Between his position in Congress, and his current one as governor of one of the three most politically important boring states, John Kasich hosted a show on Fox News. That show was called Heartland with John Kasich, which sounds like the worst John Cougar Mellencamp album. Kasich wrote three books, all of which have similarly awful titles such as Courageous is Contagious. While dabbling in the private-ish sector, Kasich, a banker, also worked for Lehman Brothers until they went splat along with much of the economy in 2008.

Kasich seems mixed and really is so on Republican-friendly issues such as gun rights. To the delight of moderate moderates, he expanded Medicaid by $13 billion in Ohio. He has delayed all of his state’s pending executions and has attempted to set up better police accountability after the 2014 police shooting of 12-year-old Tamir Rice. However, Kasich has approved only about 4.4. percent of the requests for gubernatorial clemency during his time in office. He wants to be kinder to prisoners, except for the ones that hit his desk directly asking for mercy.

For a religious Republican he is pretty pleasantly okay with gay people, in that he was against them being allowed to wed, however he went to one of their weddings once and thinks the Kim Davises of the world should do their fucking job and pass out requested marriage licenses. However, he was happily in favor of the Defense of Marriage Act in 1996, and he was ready to ban same-sex marriage in Ohio.

Something about the magic word “moderate” makes people confused about where Kasich hides a whole score of nasty policy suggestions. (If by hides we mean distracts people from Googling John Kasich’s policy suggestions.) Most strange and blatant is his fever for war.

In several of his presidential debates Kasich came off less hungry for blood than some of the candidates simply based on how words sound in his mouth. However, during the Iowa debate he noted that the battle against ISIS needed to be coalition-based and involve ground troops.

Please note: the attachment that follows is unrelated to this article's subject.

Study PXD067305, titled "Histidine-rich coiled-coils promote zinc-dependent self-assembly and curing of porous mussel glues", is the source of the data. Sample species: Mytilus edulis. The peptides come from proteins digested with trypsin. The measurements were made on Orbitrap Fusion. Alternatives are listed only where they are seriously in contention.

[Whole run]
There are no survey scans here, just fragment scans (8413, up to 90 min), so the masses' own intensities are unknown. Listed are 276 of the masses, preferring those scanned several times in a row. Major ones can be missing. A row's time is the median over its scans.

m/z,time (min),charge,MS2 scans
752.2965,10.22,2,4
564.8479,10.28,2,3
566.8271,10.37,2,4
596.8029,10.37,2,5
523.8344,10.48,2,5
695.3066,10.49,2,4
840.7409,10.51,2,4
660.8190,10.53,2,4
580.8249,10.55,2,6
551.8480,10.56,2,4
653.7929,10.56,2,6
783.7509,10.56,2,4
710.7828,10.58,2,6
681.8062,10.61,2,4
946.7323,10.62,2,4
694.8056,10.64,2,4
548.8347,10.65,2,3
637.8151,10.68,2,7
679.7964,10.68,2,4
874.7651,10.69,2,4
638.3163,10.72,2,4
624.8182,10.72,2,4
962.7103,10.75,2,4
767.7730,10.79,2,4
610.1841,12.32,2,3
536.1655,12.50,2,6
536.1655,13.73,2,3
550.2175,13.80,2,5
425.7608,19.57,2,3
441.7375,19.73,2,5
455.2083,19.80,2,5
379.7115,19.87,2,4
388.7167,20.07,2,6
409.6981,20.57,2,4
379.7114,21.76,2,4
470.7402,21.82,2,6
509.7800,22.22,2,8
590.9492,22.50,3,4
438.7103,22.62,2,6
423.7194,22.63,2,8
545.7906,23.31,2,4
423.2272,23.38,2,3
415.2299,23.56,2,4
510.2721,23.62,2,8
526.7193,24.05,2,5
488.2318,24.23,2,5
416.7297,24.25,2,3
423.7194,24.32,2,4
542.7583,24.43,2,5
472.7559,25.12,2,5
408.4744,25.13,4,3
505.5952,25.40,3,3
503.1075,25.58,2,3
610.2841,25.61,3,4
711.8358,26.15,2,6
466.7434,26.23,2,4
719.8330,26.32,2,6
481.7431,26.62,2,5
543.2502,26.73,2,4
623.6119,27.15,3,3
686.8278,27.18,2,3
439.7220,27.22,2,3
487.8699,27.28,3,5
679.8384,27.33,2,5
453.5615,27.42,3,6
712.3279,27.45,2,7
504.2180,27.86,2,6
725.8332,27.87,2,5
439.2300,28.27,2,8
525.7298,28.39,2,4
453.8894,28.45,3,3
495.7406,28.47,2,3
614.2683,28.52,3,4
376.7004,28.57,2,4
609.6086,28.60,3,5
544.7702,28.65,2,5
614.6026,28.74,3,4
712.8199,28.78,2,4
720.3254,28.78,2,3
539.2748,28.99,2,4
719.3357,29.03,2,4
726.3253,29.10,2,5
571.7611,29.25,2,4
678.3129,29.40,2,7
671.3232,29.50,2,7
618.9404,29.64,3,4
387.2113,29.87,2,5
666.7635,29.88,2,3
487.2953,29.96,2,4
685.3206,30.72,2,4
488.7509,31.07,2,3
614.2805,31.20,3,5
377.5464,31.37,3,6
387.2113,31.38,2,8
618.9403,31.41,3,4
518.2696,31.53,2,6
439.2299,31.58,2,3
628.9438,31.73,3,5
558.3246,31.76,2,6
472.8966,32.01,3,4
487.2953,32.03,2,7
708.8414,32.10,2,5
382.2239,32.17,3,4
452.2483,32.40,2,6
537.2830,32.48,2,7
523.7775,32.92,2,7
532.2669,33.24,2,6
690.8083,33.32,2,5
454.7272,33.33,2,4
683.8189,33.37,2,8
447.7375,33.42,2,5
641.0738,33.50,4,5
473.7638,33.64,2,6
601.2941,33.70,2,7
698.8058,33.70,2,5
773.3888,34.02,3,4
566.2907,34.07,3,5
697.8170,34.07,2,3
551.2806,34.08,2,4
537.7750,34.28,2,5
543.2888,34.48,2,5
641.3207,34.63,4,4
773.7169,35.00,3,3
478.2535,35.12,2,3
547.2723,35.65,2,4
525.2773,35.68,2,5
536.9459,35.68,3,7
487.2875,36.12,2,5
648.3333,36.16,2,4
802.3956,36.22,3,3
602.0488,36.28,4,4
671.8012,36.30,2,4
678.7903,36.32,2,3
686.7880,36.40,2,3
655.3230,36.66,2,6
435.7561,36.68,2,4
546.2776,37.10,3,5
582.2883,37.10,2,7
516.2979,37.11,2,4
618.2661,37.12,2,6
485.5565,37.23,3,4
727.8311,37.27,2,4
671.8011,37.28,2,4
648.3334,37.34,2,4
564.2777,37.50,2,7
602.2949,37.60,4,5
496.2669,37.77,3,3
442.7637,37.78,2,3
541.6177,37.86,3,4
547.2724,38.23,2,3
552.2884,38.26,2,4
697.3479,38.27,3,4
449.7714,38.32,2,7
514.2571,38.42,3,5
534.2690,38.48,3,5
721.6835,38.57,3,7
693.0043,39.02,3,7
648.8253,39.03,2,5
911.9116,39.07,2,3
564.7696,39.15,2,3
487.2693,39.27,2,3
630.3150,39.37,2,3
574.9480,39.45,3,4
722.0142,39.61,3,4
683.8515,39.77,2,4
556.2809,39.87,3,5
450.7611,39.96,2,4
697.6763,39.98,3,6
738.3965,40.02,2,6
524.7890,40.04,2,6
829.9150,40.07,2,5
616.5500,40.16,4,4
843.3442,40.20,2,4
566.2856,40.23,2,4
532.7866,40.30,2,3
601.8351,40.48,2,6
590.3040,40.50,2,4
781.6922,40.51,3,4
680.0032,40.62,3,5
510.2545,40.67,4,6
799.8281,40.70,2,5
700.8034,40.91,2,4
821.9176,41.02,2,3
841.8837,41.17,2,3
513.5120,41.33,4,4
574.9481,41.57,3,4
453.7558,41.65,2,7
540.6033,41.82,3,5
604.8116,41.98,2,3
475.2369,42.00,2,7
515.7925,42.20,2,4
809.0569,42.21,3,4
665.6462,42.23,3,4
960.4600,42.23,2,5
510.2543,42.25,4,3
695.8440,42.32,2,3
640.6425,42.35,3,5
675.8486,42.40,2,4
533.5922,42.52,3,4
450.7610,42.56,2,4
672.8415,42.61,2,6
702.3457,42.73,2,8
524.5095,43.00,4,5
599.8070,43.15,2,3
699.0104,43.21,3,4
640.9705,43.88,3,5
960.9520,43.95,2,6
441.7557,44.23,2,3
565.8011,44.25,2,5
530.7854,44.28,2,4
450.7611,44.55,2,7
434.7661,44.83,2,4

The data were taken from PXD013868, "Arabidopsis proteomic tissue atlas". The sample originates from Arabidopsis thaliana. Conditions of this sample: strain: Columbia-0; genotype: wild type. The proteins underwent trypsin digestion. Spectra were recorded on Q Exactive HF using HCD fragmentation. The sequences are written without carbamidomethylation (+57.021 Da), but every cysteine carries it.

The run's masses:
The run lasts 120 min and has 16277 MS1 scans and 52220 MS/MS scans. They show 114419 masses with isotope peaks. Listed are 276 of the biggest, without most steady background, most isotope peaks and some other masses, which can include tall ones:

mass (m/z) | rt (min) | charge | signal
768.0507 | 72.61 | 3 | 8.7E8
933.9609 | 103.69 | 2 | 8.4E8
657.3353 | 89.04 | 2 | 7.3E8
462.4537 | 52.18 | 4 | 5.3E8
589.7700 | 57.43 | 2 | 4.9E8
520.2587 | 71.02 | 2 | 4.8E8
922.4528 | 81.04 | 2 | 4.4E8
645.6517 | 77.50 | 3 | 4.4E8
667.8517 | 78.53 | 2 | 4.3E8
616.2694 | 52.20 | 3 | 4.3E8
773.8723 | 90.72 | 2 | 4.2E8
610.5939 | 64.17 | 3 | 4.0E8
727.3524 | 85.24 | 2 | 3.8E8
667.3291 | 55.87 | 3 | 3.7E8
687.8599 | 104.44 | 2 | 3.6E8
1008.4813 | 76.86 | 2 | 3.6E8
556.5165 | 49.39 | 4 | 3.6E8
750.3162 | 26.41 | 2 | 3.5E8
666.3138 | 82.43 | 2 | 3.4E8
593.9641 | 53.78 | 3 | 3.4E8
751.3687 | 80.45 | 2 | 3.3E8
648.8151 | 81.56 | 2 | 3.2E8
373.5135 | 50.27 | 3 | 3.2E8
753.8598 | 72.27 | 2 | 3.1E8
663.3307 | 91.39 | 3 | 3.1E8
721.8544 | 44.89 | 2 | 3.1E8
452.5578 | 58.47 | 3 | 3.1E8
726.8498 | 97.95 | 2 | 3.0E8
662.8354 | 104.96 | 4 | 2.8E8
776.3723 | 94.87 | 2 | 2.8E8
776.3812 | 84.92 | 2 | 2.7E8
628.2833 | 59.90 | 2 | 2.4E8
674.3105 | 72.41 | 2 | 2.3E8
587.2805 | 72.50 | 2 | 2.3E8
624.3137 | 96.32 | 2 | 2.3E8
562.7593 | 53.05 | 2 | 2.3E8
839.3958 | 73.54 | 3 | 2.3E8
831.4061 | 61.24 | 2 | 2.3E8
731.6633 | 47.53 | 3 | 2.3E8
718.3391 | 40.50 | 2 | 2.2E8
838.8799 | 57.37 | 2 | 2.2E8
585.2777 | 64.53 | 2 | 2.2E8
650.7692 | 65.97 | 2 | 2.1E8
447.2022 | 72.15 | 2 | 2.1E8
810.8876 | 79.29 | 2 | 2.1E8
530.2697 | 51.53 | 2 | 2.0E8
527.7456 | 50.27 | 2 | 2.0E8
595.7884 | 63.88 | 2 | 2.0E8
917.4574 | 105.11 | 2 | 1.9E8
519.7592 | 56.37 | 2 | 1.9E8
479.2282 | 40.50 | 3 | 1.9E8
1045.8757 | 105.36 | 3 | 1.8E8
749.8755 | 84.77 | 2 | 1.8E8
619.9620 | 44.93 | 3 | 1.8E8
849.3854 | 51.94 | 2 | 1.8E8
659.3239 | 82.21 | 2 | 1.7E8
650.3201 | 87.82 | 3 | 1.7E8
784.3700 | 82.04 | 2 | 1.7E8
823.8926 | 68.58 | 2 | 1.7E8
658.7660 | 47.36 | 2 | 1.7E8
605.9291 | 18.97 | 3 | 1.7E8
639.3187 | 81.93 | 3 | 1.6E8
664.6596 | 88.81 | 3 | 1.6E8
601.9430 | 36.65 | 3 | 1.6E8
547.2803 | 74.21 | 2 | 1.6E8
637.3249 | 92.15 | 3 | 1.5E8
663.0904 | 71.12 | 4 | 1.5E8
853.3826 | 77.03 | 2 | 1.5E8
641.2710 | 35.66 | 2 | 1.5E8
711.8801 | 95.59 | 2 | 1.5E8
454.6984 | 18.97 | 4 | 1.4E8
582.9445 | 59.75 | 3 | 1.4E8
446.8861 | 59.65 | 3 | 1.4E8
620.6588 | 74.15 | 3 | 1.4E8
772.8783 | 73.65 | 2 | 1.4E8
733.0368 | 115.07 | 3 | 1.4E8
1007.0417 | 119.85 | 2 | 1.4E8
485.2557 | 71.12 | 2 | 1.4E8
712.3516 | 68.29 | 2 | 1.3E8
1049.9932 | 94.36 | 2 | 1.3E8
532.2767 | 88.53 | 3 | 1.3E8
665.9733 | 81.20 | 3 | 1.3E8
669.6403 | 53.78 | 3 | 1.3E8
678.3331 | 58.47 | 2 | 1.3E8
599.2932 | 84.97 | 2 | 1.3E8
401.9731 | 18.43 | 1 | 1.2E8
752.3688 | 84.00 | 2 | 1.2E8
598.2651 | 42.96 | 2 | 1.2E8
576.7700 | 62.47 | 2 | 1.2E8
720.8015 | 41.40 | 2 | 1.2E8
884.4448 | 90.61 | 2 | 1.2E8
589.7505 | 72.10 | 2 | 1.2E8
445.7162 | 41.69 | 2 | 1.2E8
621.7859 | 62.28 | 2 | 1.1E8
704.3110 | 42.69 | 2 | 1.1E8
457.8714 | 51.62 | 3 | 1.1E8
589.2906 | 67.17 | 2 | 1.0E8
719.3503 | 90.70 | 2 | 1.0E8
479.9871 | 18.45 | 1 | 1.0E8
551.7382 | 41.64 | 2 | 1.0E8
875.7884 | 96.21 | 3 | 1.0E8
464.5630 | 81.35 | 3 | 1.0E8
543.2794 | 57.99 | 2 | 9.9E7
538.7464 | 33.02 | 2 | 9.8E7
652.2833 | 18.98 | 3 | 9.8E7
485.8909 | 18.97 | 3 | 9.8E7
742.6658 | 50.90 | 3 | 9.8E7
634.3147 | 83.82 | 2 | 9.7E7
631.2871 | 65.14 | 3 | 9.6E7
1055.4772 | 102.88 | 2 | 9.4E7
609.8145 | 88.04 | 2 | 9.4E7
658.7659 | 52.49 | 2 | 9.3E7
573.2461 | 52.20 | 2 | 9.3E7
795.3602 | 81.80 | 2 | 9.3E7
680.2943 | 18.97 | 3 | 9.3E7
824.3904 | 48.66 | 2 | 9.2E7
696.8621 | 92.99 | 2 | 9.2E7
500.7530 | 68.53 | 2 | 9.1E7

Don’t forget his crystal-clear stance on spying, which is that spying on Americans is maybe bad, and so is maybe encryption, but for the love of God don’t discuss it on an Iowa debate stage.

He wants a no-fly zone over Syria to arm dissidents and to boot out Bashar Al-Assad. He is so keen on going hard on Russia that he’s down to arm Ukrainian rebels, and he doesn’t actually seem to care if when trying to take out Assad he starts a war with Russia. He yearns to change the regime in North Korea. (Who not named Kim doesn’t? Still an absurd suggestion.) Back in 2002 he was excited about the War in Iraq, and then said he wouldn’t have voted for it in 2015, though he did want to leave troops there in 2011. He wants the drone assassination program to continue, and he hates the U.S. deal with Iran.

Oh, and don’t forget his crystal-clear stance on spying, which is that spying on Americans is maybe bad, and so is maybe encryption, but for the love of God don’t discuss it on an Iowa debate stage. Nobody should be forced to put backdoors in their product, but the man who helped reveal the details of government pressure on tech companies, Edward Snowden, is a big fat traitor.

John Kasich, and the people of New Hampshire, and that is all. Oh, and myriad liberal newspaper editorial boards who think he’s just the chillest Republican.

Tim Allen, which is awful because of Home Improvement but acceptable because of Galaxy Quest.

Kasich isn’t a regular D.C. slick guy. He has no filter and doesn’t follow his party’s dogma. He can be tough or funny, but he doesn’t speak in soundbites. Shit, that guy sounds familiar, and he’s both massively popular and terrifying the political establishment from neocons to liberals (and for good reason).

OK, so Kasich isn’t Trump. However, he and his bafflingly mild reputation are proof that you have to reach beyond the style of the fellow or gal reaching for ultimate power. What does the candidate actually want? What are they willing to spout off about on the campaign trail? That will tell you what they would actually plan to get done and how they want to be seen by the audience.

The governor of Ohio is ready to go to war and change regimes across the globe. He doesn’t talk about such things with vitriol but with cheery gusto. He thinks we should all stop the partisan bickering and destabilize a few more regions already. Every policy suggestion from John Kasich sounds reasonable in his mouth – like when he notices gay people are people, and that jail isn’t magic – because we have no idea what reasonable might actually entail. Sure, lump the destabilization of Syria in the moderate mélange of flavors. Gov. John Kasich is just so fucking nice, but politics and what it does to people isn’t.

Lucy Steigerwald is a contributing editor for Antiwar.com. Twitter: @lucystag.